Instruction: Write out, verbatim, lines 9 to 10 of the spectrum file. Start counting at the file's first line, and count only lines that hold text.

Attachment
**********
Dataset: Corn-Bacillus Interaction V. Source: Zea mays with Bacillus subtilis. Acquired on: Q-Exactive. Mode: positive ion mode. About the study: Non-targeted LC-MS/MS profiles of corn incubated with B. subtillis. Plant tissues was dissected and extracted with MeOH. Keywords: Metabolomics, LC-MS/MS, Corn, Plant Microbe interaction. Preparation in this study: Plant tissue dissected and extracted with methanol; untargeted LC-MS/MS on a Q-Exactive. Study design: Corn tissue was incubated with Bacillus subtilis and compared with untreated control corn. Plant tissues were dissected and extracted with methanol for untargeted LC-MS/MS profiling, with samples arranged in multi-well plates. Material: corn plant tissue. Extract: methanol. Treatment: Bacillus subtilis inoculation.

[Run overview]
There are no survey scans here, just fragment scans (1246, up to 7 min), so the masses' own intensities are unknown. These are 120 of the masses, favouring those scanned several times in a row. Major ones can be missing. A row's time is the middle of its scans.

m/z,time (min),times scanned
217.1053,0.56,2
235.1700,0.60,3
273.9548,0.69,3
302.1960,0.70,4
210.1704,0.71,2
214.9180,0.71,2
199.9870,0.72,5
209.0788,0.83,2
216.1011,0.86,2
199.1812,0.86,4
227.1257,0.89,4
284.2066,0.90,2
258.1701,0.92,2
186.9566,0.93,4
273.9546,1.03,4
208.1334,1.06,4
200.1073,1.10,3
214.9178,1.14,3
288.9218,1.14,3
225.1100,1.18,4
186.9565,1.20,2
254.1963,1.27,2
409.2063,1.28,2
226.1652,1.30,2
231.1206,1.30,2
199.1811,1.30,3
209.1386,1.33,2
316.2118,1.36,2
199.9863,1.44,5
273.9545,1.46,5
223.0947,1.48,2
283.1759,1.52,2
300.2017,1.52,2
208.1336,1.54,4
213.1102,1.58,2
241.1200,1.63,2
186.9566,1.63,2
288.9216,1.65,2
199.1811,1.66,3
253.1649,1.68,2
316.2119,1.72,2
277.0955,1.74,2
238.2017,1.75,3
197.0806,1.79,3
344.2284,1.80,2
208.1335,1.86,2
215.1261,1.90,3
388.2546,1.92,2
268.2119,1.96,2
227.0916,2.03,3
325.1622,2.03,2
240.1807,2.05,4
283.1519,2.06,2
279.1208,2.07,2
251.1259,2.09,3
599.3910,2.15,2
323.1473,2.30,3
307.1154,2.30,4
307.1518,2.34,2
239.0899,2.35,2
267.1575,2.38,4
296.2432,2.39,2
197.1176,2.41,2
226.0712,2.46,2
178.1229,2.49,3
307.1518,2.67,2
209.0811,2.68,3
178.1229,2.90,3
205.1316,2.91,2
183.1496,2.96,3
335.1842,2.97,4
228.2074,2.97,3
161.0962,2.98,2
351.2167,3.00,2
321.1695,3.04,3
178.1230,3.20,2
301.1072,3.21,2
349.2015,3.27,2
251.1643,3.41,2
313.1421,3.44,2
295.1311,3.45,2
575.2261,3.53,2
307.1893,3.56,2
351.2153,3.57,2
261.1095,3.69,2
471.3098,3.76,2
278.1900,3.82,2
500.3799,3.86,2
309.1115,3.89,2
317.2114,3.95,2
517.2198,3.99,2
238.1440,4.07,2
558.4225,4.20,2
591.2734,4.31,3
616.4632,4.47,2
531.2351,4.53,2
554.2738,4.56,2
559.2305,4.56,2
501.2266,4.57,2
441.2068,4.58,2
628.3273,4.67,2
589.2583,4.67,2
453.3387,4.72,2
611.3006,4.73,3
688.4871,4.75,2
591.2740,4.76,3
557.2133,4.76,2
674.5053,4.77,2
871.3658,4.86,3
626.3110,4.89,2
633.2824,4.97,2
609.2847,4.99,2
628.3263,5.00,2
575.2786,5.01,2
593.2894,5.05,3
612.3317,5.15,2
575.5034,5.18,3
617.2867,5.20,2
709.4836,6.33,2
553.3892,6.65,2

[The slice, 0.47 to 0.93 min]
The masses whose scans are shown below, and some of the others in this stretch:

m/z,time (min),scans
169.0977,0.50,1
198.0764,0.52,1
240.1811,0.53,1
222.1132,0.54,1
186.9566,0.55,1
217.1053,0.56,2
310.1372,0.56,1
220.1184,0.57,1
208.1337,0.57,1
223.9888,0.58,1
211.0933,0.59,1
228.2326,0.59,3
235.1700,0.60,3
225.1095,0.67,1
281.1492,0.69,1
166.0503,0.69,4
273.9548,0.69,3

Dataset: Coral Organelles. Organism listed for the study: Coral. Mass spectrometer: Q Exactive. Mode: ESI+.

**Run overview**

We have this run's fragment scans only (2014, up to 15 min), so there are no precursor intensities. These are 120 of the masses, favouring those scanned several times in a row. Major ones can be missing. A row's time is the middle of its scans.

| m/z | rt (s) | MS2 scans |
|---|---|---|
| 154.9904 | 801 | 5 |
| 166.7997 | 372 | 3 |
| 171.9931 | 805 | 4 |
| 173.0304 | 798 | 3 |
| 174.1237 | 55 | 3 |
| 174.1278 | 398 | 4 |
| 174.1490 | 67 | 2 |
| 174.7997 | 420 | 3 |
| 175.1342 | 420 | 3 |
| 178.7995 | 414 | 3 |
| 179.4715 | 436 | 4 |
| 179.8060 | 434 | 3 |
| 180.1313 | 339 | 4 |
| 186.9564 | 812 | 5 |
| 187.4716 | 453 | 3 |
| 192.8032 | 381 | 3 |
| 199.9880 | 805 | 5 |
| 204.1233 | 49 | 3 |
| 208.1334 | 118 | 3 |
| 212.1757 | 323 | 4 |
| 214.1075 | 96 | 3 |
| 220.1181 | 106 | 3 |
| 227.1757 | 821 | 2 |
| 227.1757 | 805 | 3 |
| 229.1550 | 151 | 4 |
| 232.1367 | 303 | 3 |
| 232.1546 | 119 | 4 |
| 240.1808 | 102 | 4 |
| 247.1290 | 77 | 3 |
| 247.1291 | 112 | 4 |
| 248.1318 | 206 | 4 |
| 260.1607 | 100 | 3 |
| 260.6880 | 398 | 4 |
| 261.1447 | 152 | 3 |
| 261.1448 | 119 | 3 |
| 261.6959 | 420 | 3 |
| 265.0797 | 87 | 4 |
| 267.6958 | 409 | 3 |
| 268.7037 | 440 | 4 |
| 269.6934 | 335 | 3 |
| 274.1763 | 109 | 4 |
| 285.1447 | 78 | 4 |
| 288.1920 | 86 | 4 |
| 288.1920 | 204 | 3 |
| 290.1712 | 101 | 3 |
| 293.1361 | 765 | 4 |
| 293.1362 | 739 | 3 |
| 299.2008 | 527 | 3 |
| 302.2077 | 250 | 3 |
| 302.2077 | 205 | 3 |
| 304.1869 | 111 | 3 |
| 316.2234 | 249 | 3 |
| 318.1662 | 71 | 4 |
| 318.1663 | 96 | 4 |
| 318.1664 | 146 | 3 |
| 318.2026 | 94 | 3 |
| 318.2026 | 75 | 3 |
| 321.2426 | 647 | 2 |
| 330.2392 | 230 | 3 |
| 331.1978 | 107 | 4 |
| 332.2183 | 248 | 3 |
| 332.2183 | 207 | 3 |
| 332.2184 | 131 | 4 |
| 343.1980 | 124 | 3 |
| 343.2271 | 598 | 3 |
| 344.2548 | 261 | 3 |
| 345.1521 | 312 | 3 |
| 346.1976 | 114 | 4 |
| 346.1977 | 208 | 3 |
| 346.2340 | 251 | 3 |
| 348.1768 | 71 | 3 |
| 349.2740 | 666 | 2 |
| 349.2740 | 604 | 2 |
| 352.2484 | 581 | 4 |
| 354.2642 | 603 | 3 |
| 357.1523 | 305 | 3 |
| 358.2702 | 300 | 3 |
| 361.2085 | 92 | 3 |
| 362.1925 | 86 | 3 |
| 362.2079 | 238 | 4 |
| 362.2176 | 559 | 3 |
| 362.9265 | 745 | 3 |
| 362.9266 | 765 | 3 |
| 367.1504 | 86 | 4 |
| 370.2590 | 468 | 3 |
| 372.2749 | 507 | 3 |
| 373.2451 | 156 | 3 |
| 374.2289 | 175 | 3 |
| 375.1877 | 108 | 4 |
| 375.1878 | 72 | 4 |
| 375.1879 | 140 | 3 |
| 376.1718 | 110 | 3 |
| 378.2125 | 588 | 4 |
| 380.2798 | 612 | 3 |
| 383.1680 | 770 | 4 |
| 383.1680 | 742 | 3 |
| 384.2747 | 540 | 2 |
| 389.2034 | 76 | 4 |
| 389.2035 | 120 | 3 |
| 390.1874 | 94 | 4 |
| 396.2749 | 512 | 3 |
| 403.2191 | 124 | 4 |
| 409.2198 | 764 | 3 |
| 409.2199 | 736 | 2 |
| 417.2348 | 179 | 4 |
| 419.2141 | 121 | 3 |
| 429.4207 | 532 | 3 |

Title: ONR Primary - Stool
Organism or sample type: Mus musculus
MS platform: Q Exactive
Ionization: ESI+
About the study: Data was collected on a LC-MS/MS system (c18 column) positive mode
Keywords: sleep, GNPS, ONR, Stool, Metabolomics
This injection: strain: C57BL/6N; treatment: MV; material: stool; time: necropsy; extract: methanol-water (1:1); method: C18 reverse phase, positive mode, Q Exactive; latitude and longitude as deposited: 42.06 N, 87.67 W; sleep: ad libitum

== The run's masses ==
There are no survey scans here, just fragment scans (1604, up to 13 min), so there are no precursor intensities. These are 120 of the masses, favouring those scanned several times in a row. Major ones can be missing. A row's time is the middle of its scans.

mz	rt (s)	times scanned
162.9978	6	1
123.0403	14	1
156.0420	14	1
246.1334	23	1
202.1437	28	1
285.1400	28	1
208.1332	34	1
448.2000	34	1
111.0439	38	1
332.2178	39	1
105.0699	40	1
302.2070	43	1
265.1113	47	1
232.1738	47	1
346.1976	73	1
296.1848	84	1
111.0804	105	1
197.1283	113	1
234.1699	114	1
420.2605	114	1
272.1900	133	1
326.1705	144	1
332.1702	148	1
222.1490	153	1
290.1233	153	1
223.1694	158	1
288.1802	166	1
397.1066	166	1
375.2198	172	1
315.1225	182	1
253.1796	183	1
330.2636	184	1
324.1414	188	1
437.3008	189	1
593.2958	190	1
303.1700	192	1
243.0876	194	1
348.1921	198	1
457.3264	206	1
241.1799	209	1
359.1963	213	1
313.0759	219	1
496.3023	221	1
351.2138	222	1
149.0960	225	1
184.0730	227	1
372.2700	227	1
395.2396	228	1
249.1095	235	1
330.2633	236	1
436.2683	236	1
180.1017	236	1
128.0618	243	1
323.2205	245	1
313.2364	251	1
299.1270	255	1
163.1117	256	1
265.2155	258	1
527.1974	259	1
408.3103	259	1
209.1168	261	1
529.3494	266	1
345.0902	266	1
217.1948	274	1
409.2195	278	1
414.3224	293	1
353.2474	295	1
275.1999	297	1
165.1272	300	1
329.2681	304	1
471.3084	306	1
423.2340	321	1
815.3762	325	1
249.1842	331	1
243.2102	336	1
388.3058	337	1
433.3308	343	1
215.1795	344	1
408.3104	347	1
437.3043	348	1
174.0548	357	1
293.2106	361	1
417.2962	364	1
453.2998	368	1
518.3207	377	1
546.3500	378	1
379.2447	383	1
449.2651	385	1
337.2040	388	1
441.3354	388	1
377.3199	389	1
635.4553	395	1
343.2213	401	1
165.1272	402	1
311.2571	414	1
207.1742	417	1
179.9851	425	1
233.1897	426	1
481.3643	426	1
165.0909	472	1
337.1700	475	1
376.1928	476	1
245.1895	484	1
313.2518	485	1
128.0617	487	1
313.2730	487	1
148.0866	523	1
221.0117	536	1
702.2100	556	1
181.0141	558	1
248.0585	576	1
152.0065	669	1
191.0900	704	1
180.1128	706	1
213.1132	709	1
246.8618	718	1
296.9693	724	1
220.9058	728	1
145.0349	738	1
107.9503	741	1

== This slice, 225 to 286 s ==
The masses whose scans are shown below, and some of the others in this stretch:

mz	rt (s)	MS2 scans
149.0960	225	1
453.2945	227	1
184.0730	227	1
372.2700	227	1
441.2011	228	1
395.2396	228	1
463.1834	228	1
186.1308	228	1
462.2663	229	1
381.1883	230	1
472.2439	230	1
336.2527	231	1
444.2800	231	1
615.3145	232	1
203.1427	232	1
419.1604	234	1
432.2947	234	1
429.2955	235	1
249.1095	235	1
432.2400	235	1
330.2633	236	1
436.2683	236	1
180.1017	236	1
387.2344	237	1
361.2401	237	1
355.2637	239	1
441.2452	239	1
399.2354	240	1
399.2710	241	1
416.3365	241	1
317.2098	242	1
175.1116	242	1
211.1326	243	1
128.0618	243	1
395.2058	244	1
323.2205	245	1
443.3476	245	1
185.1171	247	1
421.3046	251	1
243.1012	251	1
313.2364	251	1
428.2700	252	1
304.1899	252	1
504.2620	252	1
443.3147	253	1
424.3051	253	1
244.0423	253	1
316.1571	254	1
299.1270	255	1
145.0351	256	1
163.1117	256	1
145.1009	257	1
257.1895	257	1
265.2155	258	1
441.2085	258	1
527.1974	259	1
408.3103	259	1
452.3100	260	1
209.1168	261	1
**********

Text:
210.1704,0.71,2
214.9180,0.71,2